Somerset West’s property market is renowned for its resilience, but the last few years have delivered some unprecedented challenges. Schalk van der Merwe, franchisee for the Rawson Properties Helderberg Group, shares his insights on how circumstances have affected the market, and what buyers, sellers, landlords and tenants can expect as they navigate local property, today.
Subdued price growth
“The average property value in Somerset West has been hovering around R2.5million since 2017,” Van der Merwe begins. “This has caused a lot of concern from homeowners who had hoped to see higher growth based on historic performance. While we’d obviously like to see these figures increasing, it’s important to acknowledge just how impressive this resilience actually is – particularly when compared to the property price deterioration experienced in other parts of the country.”
Van der Merwe also points out that average price growth does not paint a complete picture of market activity. Each of Somerset West’s 67-odd suburbs have their own, unique growth patterns, as do the individual properties within them. As such, homeowners are strongly advised not to base any property-related decisions on average statistics, instead taking advantage of the free professional valuation and advisory services of an experienced estate agent.
As for the reasons behind Somerset West’s subdued property price growth, Van der Merwe says declining market activity holds the lion’s share of blame. Property sales have dropped by 38% since the catastrophic drought in 2017, leading to a persistent oversupply of properties on the market.
“Somerset West has a total of just over 24 000 properties, and 6.08% of those – around 1 400 properties – are currently for sale,” he says. “Given that we only had 939 second hand property registrations in total during 2020, it’s safe to say that demand is lagging behind supply.”
While seemingly dire, Van der Merwe says stock levels have actually decreased by 13% in the last 3 months, proving that the combination of affordable finance and excellent value on offer is enticing buyers back into the market.
“Properties under R3.75 million, in particular, are now selling very quickly,” says Van der Merwe. “If your listing is in this price range and you haven’t received any offers, it’s time to re-evaluate your market strategy. Properties over R3.75 million, on the other hand, remain very sensitive, requiring careful handling and the correct marketing strategy to achieve successful outcomes.”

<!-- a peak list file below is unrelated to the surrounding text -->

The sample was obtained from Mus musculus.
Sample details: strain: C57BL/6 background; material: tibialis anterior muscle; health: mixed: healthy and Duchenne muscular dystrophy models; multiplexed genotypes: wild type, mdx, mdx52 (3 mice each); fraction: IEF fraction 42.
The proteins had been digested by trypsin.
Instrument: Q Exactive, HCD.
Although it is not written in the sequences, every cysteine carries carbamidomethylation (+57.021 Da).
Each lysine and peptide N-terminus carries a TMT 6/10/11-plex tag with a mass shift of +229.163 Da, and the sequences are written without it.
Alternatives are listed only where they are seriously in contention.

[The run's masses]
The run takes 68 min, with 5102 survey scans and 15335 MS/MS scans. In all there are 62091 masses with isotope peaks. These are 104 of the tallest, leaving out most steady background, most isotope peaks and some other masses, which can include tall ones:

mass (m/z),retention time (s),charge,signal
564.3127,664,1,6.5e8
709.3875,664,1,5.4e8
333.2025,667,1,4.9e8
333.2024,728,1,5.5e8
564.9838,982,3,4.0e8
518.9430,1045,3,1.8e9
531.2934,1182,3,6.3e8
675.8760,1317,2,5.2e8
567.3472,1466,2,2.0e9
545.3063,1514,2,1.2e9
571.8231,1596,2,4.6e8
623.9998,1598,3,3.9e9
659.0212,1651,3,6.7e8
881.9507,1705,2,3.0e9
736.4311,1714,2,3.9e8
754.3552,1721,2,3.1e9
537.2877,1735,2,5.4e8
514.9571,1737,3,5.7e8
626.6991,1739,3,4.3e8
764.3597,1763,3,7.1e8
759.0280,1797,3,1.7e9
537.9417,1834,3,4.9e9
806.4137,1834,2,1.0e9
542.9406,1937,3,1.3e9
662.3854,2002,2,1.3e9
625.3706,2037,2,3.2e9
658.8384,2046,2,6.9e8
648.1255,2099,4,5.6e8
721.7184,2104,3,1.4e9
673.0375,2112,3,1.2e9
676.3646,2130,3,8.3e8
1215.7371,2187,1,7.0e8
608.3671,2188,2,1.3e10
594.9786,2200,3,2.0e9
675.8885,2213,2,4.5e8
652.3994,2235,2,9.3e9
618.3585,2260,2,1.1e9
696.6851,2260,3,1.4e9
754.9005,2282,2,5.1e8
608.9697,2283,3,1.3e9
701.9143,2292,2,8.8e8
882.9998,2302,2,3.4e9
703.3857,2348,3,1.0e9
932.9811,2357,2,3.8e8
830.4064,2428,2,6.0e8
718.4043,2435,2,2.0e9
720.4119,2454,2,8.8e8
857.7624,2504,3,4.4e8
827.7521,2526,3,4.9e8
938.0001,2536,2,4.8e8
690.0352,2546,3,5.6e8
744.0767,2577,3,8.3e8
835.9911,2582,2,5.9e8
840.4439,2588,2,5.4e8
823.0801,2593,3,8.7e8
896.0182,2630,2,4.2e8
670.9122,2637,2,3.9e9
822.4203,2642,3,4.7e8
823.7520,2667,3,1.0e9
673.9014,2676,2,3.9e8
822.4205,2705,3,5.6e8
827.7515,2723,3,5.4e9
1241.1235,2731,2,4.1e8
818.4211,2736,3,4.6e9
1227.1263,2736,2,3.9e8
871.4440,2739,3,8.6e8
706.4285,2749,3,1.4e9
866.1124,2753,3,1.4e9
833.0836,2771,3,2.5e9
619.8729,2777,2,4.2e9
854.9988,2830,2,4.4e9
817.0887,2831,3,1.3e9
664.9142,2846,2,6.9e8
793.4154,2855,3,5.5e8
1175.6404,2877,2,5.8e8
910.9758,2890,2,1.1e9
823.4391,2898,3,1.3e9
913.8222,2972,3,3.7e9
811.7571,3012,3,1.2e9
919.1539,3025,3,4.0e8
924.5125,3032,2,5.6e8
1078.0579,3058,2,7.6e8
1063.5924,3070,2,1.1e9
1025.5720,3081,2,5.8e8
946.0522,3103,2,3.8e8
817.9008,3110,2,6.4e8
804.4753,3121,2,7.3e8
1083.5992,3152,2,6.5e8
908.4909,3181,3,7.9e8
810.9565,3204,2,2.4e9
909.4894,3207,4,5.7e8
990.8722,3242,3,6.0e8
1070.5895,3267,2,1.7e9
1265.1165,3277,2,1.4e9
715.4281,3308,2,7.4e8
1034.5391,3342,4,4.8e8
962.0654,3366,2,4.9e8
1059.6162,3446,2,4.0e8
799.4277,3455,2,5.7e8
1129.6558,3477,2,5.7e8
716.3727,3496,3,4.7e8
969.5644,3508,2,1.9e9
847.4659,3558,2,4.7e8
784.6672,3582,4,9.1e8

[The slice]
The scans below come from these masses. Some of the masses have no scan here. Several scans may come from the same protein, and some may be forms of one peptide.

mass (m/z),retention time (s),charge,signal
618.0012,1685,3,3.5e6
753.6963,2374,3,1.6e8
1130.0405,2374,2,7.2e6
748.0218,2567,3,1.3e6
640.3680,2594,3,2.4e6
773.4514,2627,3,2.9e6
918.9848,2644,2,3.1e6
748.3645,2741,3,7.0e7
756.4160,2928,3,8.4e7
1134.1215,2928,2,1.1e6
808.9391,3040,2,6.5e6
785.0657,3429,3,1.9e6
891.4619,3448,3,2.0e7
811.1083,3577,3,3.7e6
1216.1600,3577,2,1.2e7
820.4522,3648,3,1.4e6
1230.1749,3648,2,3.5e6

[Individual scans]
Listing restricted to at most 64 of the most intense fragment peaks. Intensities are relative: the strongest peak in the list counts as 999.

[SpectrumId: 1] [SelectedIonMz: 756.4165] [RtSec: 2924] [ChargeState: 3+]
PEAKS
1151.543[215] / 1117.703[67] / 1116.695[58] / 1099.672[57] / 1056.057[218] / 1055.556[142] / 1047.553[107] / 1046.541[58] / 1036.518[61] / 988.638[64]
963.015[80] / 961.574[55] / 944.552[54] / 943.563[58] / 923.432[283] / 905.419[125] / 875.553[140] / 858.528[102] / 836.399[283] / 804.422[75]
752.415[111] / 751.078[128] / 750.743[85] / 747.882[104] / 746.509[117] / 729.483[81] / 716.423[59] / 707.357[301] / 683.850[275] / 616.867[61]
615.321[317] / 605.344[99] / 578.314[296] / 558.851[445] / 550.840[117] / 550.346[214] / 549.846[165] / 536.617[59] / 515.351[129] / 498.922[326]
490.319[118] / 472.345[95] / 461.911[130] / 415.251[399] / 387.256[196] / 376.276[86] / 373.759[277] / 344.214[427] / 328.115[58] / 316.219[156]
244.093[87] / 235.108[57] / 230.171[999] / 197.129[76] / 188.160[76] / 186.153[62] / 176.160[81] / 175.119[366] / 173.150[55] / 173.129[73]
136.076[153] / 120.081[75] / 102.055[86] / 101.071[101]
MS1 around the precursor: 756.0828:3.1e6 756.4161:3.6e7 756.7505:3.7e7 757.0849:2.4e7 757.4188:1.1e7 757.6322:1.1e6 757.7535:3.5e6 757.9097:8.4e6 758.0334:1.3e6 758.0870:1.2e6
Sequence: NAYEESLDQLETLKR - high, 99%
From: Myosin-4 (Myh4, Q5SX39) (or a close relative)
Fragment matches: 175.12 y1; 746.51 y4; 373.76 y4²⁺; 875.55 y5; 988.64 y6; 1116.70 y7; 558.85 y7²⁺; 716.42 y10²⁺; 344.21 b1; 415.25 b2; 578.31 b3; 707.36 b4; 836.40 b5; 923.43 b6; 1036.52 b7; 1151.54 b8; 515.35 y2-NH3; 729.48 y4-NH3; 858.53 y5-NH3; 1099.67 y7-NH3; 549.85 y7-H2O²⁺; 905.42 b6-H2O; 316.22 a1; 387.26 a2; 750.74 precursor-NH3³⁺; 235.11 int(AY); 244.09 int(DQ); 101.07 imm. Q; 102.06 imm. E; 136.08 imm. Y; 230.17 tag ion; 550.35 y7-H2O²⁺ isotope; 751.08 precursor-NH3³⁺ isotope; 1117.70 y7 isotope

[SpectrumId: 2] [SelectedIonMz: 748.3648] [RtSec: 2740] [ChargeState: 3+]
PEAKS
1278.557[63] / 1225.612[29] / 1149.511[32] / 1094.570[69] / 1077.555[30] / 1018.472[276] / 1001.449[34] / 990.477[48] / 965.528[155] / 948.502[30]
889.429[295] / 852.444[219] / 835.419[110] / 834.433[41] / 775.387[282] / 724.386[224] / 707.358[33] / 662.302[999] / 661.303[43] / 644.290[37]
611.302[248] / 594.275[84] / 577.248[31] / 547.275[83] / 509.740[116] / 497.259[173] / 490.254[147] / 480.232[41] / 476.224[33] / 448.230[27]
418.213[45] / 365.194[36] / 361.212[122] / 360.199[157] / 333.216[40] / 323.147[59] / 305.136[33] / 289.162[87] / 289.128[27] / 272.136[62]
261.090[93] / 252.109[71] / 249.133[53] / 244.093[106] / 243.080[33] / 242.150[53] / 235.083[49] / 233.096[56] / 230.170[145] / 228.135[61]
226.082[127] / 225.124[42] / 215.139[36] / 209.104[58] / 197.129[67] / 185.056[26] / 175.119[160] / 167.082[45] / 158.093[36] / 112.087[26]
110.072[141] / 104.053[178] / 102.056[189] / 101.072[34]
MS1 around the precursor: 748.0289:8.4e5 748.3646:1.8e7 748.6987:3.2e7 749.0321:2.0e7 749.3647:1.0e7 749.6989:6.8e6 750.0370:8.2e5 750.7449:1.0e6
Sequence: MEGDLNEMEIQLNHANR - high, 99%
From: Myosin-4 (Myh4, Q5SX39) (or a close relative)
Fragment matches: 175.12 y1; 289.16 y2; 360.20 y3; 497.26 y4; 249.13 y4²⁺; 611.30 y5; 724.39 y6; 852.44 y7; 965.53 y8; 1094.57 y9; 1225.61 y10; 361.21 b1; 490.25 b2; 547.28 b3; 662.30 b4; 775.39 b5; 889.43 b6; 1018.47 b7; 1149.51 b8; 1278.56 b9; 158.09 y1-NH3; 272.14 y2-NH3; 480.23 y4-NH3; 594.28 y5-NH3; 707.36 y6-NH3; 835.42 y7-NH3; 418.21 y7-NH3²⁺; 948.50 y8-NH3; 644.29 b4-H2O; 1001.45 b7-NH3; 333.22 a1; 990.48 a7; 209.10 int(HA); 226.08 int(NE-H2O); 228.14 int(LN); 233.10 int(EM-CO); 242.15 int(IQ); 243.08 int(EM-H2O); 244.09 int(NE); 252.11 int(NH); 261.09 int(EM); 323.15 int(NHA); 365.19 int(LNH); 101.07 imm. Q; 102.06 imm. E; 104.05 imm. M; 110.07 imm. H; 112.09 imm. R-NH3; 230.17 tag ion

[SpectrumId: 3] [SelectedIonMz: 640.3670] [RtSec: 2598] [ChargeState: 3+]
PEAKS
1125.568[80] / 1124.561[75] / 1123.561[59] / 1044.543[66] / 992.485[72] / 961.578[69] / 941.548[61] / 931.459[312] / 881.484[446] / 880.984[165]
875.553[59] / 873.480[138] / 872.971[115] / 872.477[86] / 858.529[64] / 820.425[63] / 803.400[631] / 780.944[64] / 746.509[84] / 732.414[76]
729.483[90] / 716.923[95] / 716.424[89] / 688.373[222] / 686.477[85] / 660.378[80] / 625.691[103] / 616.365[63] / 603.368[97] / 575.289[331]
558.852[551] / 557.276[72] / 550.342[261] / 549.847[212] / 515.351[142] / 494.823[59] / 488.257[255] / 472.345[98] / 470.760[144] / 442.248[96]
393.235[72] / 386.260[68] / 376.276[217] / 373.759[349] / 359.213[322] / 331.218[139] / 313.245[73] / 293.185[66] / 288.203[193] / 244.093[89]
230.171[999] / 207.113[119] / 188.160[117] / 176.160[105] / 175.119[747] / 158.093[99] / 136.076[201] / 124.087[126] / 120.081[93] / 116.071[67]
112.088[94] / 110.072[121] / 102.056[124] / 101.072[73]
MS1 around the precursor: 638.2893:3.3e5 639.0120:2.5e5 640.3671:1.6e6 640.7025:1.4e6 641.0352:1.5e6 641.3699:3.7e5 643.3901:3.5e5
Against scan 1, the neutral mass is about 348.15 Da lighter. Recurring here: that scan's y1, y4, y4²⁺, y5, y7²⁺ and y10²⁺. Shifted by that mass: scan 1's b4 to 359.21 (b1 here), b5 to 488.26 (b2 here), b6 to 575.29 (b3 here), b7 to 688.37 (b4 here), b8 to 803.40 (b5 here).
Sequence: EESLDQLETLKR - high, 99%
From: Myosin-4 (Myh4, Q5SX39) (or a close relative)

Decreasing rental availability
The previous oversupply of rental properties also appears to be decreasing, with a 21% decline in availability. This, Van der Merwe says, is a healthy sign that should lead to price recovery.
“Our greatest demand is for rental properties between R5000 and R10 000 at the moment,” he says, “but even in these high-demand brackets, it’s important to focus on tenant retention over rental growth for now. I strongly recommend investors stay open to negotiation and seek advice from a property professional to keep loyal and good paying tenants in place for as long as possible.”
Declining online activity
Despite the increasing necessity of online marketing caused by COVID-19, Van der Merwe says online views of listings have dropped by 30% over the last few months.
“This is an unexpected and concerning turn of events which we will be monitoring closely,” he says. “Together with inventory levels, it will be a valuable indicator of changes in demand and supply.”
Knowledge and agility remain key
If the last few years have demonstrated anything, it’s that even small fluctuations in the social, political and economic climate can have a profound impact on the success of buyers, sellers, tenants and landlords on the property market.
According to Van der Merwe, the best way to overcome these challenges is to arm yourself with as much knowledge as possible and prepare to adapt to changing circumstances quickly when necessary.
“A good real estate agent with their finger on the pulse of macro and micro market influences is an invaluable partner in this,” he says. “There’s simply no substitute for their hands-on experience and razor-sharp instincts in times like these.”